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Advice for Parents

From Behind Closed Doors

Bedwetting Is Nothing to Be Ashamed About

It happened again: Your son or daughter wet the bed. Night after night, parents just like you cope with their children's bedwetting, or nighttime wetting. Because it can be an embarrassing situation, many children feel ashamed of waking up wet. That's why it's important that parents help their children to understand they've done nothing wrong and that it's a natural part of growing up for many kids.

Why Is This Happening to Us?

To help reduce any feelings of shame, it's important to help your child understand why he is wetting the bed and assure him there are many kids just like him. According to the American Academy of Pediatrics, one in five 5-year-olds and one in ten 6-year-olds wet the bed.

While the reasons for nighttime wetting can vary from child to child, most often it is simply a matter of waiting for their body to fully mature. "Some just have effectively small bladders; those kids are especially likely to grow out of the problem eventually, since their bladders will grow with the rest of their bodies," says Dr. Vinay N. Reddy, assistant professor of pediatrics and human development at Michigan State University.

Often, children who wet the bed sleep so deeply that they don't wake up when they have the urge to go to the bathroom. "I would always ask my daughter why she didn't get up and go to the bathroom, and she would tell me that she just didn't feel that she had to go," says Michelle. After trying several possible "cures," Michelle found that her daughter didn't wet the bed as often when she wasn't overly tired.

If you're a parent like Michelle, who has dealt with nighttime wetting off and on since her daughter was 6, it might seem like this phase in your child's life will go on forever. But it won't. Most kids stop wetting the bed as they grow older. In fact, according to the Michigan Urology Center at the University of Michigan in Ann Arbor, just 5% of 10-year-olds continue to wet the bed. And according to the National Kidney Foundation, only one or two kids out of every 100 are still wetting the bed when they turn 15.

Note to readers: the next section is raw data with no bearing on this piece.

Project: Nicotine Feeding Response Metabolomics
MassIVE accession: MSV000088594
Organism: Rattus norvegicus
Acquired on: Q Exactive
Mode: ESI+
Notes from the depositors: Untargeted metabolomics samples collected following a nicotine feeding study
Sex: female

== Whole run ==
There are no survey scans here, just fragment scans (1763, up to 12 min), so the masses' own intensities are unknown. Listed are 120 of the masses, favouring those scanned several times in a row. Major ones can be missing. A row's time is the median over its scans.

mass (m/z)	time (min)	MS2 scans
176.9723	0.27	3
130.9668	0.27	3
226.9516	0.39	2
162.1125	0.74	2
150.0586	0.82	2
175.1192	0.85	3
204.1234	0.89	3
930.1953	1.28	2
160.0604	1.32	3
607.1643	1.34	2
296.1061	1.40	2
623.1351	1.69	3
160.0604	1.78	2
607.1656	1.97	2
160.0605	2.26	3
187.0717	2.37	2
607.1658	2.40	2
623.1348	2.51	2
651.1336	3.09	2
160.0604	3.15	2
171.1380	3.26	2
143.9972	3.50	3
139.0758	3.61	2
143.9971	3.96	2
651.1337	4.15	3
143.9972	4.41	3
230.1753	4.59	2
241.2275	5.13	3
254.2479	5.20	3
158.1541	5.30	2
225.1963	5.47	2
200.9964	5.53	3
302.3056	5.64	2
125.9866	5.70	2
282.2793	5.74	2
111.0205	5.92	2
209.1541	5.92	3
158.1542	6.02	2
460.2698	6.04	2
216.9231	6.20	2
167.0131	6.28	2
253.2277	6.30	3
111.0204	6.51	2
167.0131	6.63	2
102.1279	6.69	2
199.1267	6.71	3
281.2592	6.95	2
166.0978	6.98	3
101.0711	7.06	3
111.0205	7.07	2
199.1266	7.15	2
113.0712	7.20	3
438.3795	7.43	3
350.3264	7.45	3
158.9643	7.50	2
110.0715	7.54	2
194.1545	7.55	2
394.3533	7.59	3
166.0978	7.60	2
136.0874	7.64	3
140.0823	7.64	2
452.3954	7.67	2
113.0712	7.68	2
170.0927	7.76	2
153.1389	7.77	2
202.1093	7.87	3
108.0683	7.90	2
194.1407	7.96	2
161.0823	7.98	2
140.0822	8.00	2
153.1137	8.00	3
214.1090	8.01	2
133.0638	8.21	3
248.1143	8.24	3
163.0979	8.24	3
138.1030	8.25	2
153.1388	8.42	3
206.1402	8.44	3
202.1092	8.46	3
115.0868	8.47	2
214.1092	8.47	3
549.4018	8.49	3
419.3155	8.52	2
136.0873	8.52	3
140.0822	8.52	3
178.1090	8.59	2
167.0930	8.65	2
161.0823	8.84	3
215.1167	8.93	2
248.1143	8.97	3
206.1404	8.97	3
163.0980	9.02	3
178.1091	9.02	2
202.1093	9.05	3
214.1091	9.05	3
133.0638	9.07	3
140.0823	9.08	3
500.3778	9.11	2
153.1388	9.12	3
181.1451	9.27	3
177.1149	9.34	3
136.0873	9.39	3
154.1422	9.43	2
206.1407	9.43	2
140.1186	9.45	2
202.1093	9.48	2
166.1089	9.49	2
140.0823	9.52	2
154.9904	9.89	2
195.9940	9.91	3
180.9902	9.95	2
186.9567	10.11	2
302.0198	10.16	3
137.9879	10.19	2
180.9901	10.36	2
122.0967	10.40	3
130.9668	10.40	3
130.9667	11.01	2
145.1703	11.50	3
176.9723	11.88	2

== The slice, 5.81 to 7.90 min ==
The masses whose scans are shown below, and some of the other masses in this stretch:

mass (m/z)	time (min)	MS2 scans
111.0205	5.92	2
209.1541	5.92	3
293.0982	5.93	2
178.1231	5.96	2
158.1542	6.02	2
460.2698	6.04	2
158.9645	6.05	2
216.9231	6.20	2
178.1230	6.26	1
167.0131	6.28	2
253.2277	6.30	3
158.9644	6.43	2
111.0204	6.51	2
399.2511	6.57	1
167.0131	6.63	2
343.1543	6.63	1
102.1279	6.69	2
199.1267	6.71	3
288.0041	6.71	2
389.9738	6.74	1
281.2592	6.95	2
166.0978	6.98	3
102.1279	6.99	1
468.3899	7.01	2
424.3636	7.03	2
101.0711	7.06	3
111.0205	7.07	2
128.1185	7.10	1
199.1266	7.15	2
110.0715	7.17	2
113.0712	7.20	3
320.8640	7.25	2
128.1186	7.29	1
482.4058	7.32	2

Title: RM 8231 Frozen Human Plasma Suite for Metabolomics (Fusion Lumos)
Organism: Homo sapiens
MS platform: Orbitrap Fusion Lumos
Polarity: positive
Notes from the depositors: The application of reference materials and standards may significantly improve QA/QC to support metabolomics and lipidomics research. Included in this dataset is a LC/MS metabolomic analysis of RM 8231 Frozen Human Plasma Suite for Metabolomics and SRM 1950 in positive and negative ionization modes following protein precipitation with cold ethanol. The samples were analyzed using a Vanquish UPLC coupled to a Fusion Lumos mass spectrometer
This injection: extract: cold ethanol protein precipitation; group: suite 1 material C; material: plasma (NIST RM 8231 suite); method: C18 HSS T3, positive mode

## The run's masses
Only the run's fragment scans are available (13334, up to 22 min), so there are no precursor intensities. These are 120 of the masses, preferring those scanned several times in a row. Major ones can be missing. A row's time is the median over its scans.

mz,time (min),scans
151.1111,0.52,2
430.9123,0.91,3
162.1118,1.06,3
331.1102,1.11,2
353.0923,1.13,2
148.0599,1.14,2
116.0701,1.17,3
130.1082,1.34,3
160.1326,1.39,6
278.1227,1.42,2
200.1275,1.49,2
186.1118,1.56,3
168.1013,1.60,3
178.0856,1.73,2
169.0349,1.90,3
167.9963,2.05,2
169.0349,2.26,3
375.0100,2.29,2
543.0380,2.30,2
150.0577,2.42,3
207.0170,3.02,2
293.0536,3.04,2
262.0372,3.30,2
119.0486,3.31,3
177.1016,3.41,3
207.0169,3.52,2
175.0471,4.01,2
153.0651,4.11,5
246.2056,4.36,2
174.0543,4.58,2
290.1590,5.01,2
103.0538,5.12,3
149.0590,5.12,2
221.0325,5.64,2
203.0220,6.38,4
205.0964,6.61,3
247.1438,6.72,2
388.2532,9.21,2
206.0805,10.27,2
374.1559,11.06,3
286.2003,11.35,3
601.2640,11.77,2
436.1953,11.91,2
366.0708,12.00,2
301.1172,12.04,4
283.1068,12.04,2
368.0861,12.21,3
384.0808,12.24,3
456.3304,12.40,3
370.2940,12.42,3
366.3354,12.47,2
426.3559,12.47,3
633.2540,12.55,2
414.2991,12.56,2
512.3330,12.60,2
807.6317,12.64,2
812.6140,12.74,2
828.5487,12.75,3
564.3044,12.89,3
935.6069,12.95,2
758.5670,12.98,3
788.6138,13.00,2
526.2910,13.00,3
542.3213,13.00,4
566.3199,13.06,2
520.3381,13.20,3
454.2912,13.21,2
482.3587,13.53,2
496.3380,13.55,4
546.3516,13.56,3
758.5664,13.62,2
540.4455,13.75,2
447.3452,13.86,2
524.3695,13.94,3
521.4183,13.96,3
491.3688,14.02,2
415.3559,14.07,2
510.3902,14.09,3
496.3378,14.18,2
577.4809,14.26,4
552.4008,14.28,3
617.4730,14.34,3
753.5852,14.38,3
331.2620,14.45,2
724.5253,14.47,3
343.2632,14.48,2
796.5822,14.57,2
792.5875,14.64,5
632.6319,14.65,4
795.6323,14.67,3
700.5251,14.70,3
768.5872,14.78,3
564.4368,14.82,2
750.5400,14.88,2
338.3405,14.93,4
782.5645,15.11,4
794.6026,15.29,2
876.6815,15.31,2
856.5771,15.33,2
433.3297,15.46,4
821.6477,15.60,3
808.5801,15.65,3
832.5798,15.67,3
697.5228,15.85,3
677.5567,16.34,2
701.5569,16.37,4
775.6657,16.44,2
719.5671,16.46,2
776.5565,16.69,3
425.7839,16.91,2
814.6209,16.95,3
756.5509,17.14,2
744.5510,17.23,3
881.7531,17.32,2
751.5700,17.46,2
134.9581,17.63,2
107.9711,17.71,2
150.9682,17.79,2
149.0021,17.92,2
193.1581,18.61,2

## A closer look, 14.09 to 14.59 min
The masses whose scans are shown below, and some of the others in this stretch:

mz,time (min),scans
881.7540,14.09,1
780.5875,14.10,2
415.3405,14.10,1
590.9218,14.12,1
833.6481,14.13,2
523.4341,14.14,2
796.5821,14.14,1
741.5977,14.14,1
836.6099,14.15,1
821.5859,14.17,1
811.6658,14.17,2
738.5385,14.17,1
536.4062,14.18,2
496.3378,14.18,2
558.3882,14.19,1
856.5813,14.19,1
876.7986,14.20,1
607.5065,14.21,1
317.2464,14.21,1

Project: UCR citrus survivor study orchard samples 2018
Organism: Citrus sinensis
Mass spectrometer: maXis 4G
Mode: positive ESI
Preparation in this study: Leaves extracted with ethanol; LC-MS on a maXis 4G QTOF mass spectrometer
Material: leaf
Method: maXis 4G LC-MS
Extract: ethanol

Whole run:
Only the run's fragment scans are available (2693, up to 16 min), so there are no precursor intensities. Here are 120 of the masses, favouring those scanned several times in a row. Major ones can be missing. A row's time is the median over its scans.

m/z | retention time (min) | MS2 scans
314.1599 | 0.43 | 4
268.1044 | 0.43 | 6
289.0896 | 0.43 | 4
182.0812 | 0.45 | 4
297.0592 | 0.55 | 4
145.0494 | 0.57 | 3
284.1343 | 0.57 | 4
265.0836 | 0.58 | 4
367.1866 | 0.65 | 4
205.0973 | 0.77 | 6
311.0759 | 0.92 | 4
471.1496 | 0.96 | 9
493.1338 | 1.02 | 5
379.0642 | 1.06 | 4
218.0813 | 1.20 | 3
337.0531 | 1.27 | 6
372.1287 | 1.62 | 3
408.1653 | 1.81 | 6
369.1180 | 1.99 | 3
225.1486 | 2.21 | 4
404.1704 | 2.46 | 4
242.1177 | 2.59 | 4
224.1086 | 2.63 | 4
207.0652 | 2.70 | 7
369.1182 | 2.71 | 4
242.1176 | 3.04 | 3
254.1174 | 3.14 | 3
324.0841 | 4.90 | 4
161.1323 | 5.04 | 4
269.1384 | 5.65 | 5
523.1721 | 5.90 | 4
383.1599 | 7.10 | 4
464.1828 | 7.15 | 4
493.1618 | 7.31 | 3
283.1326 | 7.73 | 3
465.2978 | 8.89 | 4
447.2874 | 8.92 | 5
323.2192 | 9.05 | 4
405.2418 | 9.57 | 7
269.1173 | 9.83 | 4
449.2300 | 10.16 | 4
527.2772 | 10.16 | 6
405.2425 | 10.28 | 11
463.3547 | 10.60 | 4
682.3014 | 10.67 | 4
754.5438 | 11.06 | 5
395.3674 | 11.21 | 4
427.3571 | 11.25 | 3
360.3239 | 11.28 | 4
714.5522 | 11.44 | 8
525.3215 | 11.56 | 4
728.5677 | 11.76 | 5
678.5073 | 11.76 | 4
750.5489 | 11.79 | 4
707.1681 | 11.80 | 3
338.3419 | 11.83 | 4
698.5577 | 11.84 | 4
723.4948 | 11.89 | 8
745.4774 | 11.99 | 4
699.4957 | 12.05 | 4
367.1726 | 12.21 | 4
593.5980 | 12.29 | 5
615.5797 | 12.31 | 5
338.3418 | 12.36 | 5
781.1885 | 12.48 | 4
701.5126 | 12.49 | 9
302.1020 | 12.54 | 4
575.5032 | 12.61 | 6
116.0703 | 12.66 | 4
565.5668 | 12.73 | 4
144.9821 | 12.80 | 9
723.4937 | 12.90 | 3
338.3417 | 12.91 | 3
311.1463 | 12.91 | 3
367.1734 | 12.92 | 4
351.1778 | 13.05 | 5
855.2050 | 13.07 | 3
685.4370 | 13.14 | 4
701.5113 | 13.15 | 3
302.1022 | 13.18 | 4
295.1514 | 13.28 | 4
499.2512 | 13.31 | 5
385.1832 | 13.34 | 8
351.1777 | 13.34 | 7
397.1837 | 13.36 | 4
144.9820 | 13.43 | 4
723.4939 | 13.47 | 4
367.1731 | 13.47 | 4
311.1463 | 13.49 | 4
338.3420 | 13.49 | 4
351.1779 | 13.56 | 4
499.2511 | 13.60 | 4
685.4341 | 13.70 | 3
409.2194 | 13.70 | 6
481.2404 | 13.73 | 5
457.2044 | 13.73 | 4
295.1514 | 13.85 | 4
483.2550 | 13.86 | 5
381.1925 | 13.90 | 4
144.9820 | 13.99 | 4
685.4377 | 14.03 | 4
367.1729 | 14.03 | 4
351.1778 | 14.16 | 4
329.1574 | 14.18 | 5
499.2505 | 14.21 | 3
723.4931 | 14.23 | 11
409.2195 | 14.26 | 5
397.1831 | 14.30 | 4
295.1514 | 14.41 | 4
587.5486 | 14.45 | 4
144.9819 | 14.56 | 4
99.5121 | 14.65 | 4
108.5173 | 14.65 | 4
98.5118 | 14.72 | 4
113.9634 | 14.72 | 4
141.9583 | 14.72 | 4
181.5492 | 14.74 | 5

How Can I Reassure My Child?

Until that day arrives, though, your reaction to your child's "accidents" can have a big impact on her own feelings about wetting the bed. Yelling at your child, spanking her or otherwise making her feel badly about herself won't speed her progress and will only hurt her self-esteem.

"It is important for parents to know that children who wet their beds are generally asleep when they wet and so it is not under conscious, voluntary control," says Dr. Warren Silberstein, a pediatrician practicing in Lynbrook, NY. "Not only is it useless to punish children for wetting their beds, but punishment and ridicule may even aggravate the condition."

Dr. Silberstein suggests you start addressing the problem by making an appointment with your child's doctor. "If your child is older than 6 and still wets his bed, you should consider having him evaluated by his pediatrician…," he says.

Once your doctor is in the loop, he or she can keep an eye on your child's condition and make sure he's developing appropriately for his age.

After talking to the pediatrician, it is important that parents continue to reassure their children that nighttime wetting is a common problem, and one they do not have to cope with alone, says Molly Haig, information and helpline manager of Education and Resources for Improving Childhood Continence (ERIC).

What Can We Do until Nighttime Wetting Stops?

To help manage the issue until it passes for good, try disposable absorbent underpants such as GoodNites® NightTime Underwear. They can help keep your child's bed dry, which means he won't be up in the middle of the night changing sheets or moving his blankets and pillow to the floor. In addition, if your child is staying overnight with friends or camping out, he can put the disposable underpants on discreetly when he changes into his pajamas, ensuring that he'll sleep without worry.

While some parents may be concerned that disposable absorbent underpants will delay their child's movement toward staying dry at night, according to the National Kidney Foundation, there is no evidence to indicate these products will stall your child's progress toward a completely dry night. If anything, these products can help your child feel more in control of his condition and give him confidence to handle difficult situations like sleepovers on his own.

No matter how challenging childhood nighttime wetting can be, give your child a few extra hugs and frequent reminders that you're there for support. You're both doing the best you can — keep it up and soon there will be drier nights ahead.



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